There are other differences, all of which make in vitro fertilization morally suspect. The Holy Spirit “overshadows” Mary as the cloud of God’s glory “overshadows” the tabernacle. The Word of God shines, yes, but does so through the “clouds and thick darkness” that shield mortal eyes from glimpsing the inner life of God himself. The Incarnation is shrouded in mystery. We can press too far in our inquiries into the nature of the mystery of the Word made flesh. He calls us to say “yes” to eternal life in him, not to investigate, test, and weigh his offer. Natural conception has a similarly mysterious quality, one that beckons us to accept new life as gift rather than a technical project. In the ordinary course of things, every birth is a miracle and every act of conception a secret. The child does not want to hear details of the act that brought him into the world; knowledge of these intimacies would be unseemly. To give such details would be to disgrace the act of conception, to transform it into a spectacle for the titillation of others, or to reduce it to a technical description of a performance that applies to everyone and no one.

In vitro fertilization lacks this element of mystery. It is a scientific process conducted by third parties who have no personal interest in the results, to say nothing of parental obligations. The lab technicians’ work is not colored by love, nor even by lust. It is ordered to the efficient generation of embryos and children. It is standard practice in in vitro clinics, for instance, to grade embryos on their “quality”—in order to ensure the hopeful couple the best odds of implantation. To the degree possible, every element of a child’s conception is scientifically controlled.

The scientific rationality that guides the practice of in vitro fertilization stands in sharp contrast to the intimate and sometimes emotionally taxing labor involved in conceiving through ordinary procreation. Indeed, it is shocking just how inefficient ordinary conception can be, as many couples who have struggled to conceive will attest. But this is as it must be. If we wish to walk according to the image of God, we must preserve the mystery of our origins as distinct human persons. Honoring that mystery requires limiting conception to the secrecy and isolation of the marriage bed. Only this secures for future generations an origin in the union of their parents rather than in the dispersed agency of lab technicians, a practice that opens out onto a dystopian world in which new life is produced by bureaucracies, companies, and social service agencies. Walking according to the imago Dei means honoring the limits that have been imposed upon us: There is a power that is not ours to have.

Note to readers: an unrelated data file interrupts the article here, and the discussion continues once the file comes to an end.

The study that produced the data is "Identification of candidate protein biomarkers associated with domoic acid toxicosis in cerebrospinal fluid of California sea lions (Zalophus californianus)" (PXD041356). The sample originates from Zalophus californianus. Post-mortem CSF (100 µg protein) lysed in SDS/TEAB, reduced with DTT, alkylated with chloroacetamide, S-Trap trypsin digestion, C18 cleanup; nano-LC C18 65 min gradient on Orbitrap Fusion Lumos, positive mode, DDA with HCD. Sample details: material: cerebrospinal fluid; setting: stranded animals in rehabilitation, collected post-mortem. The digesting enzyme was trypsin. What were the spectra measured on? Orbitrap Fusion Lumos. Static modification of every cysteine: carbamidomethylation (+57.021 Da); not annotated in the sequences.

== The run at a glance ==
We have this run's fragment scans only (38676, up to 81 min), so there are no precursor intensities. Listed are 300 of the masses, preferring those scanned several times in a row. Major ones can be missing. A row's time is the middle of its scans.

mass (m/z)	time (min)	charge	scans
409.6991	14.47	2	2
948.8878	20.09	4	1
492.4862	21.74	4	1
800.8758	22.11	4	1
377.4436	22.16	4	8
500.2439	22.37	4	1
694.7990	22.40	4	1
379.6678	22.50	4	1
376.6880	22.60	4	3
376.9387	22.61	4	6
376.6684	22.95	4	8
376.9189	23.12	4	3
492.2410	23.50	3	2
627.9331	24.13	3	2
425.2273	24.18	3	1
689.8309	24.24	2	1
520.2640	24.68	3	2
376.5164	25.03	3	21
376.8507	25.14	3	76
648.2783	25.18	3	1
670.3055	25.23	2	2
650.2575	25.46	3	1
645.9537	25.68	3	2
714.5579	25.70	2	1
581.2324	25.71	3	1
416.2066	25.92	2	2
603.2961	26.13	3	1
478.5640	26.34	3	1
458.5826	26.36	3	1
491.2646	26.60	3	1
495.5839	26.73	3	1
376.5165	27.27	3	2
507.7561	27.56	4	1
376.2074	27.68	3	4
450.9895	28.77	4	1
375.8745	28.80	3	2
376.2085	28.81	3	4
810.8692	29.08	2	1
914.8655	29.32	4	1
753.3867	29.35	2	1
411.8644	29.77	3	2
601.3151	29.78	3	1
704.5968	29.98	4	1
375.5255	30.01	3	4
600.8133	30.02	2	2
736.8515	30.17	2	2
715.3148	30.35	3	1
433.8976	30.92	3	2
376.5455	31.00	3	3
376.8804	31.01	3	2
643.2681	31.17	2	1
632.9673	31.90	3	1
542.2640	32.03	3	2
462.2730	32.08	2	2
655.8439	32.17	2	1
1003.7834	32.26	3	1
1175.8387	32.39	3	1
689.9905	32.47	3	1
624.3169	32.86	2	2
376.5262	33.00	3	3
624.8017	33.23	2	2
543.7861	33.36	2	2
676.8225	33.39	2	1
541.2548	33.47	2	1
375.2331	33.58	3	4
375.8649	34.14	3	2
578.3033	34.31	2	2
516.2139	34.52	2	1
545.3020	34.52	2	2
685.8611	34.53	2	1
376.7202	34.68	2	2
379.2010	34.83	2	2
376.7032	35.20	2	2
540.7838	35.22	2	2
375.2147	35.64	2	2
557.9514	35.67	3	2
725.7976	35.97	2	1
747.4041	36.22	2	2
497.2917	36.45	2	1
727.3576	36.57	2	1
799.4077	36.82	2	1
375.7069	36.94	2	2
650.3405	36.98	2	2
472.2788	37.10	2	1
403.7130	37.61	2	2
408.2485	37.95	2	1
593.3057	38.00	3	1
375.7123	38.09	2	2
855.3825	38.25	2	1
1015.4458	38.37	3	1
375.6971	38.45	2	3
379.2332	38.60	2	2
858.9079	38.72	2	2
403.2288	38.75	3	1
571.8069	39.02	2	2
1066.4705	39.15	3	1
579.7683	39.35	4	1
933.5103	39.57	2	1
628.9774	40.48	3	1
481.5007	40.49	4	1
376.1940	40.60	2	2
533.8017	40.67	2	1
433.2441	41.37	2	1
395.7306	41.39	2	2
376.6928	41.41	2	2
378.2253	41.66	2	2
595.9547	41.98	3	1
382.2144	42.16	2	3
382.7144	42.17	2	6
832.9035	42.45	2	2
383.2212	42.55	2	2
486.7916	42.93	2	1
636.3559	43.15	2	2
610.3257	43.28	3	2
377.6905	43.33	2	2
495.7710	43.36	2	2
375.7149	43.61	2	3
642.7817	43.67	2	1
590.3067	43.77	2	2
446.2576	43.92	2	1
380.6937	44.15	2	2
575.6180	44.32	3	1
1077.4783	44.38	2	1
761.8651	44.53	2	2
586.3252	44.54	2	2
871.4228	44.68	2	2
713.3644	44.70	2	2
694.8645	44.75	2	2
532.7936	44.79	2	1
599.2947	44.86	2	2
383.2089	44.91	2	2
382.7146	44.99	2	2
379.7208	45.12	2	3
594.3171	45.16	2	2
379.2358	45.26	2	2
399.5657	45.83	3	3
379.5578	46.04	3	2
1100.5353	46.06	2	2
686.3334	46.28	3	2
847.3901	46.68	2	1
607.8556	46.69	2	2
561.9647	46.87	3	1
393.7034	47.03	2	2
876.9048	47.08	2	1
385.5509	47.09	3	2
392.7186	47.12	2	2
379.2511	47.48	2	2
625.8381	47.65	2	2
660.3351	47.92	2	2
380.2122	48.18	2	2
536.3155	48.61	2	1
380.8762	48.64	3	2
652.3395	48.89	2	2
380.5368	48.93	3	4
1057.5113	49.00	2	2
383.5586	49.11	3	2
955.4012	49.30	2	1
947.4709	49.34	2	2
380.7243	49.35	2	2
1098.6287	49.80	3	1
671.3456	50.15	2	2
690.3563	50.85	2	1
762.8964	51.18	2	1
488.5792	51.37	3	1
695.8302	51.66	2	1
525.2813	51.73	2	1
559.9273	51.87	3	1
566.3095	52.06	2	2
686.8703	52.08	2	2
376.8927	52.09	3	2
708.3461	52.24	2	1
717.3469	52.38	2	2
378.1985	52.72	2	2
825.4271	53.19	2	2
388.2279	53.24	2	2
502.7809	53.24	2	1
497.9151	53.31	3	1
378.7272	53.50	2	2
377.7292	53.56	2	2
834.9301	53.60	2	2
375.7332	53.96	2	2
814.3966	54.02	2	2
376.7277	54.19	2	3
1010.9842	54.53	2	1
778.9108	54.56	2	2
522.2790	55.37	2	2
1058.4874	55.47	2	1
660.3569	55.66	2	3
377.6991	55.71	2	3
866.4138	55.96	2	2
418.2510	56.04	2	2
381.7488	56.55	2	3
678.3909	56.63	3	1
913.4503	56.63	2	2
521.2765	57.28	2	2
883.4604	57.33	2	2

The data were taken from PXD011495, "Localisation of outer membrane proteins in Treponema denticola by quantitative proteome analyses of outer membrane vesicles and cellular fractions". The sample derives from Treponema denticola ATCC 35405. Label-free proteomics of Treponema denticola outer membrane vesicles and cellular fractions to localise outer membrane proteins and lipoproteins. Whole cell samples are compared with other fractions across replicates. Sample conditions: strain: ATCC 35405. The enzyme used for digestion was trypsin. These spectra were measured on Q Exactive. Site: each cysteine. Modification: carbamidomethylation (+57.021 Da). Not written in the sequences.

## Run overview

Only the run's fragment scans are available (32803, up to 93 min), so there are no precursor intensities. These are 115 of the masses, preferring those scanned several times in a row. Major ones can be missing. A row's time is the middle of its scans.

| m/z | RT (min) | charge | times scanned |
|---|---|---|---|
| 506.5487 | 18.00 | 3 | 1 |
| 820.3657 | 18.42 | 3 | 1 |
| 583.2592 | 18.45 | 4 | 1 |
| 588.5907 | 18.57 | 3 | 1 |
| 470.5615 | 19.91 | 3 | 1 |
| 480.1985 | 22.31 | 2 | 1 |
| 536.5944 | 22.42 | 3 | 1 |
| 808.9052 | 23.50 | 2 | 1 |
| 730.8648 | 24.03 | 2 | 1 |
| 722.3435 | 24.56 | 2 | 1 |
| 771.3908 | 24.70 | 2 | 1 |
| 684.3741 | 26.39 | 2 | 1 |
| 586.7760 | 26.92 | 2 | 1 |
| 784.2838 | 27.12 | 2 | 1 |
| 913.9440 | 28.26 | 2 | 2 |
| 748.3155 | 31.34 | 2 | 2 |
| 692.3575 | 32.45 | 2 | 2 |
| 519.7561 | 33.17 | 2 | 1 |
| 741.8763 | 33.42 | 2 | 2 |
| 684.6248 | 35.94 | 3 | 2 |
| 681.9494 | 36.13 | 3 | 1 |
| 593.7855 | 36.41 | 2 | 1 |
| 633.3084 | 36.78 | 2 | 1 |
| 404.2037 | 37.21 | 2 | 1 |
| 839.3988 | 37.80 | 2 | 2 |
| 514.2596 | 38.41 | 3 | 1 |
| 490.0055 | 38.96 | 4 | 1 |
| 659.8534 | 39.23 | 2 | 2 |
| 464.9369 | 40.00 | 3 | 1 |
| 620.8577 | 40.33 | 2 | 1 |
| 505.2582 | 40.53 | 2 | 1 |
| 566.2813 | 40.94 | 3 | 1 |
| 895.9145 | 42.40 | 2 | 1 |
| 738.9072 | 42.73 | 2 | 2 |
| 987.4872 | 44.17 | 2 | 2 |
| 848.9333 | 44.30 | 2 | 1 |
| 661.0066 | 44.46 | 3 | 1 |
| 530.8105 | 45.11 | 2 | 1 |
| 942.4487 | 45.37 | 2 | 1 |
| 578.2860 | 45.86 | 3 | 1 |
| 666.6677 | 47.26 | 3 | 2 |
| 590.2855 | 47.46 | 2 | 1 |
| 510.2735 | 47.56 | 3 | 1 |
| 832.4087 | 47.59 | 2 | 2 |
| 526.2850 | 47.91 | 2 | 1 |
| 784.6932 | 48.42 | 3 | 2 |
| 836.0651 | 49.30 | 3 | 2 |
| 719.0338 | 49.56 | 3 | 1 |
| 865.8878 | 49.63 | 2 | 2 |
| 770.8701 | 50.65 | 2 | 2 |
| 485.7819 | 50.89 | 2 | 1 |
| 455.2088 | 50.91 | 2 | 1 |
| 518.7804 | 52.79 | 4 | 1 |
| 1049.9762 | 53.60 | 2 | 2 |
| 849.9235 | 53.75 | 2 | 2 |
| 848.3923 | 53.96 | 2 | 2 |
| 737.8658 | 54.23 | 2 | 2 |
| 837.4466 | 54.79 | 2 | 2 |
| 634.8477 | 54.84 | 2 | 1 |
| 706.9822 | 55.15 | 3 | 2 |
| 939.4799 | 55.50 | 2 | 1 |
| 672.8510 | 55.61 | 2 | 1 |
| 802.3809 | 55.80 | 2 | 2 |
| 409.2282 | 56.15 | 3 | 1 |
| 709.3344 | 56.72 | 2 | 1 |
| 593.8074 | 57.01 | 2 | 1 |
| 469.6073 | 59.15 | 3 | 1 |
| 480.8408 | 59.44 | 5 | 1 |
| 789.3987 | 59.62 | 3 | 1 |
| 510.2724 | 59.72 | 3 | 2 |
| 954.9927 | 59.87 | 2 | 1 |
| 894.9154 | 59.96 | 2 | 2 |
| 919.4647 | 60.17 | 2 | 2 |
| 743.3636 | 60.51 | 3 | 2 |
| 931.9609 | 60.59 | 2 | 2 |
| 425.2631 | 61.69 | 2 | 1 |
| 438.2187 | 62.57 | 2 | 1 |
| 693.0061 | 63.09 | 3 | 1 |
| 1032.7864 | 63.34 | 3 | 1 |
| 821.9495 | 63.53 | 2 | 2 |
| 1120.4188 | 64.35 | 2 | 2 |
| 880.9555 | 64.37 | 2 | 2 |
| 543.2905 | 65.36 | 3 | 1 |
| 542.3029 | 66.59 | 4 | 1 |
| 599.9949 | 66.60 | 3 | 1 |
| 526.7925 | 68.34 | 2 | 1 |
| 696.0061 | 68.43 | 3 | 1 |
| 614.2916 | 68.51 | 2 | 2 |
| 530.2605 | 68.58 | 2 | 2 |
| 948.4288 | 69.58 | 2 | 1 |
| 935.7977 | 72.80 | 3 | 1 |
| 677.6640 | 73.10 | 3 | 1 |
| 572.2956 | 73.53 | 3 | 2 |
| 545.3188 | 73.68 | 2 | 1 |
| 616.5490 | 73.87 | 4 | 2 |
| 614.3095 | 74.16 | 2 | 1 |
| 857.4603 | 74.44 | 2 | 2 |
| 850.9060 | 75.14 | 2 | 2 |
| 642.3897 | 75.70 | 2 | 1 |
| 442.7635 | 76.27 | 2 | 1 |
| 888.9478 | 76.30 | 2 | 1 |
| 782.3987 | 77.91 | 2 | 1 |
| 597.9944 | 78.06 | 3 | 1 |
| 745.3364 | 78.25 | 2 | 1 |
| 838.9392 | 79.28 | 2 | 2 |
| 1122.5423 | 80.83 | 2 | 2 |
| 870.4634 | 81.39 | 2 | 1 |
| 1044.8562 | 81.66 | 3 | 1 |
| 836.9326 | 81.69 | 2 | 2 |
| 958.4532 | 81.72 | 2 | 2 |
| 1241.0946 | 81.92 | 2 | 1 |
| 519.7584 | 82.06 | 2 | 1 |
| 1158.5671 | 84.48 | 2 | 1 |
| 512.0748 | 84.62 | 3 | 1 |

Of all the systems in the body, only our reproductive system requires a second person to complete its proper function. The sources of infertility might be legion, and sometimes it happens for no apparent reason at all. In this respect, infertility is not a disease or a pathology, but an expression of the dependency and vulnerability of our embodied lives. The practice of Christian medicine should affirm that dependency—which is inherent in God’s gift of life and necessary for our filiation to him in Christ—rather than help us escape or circumvent it in the pursuit of our desires.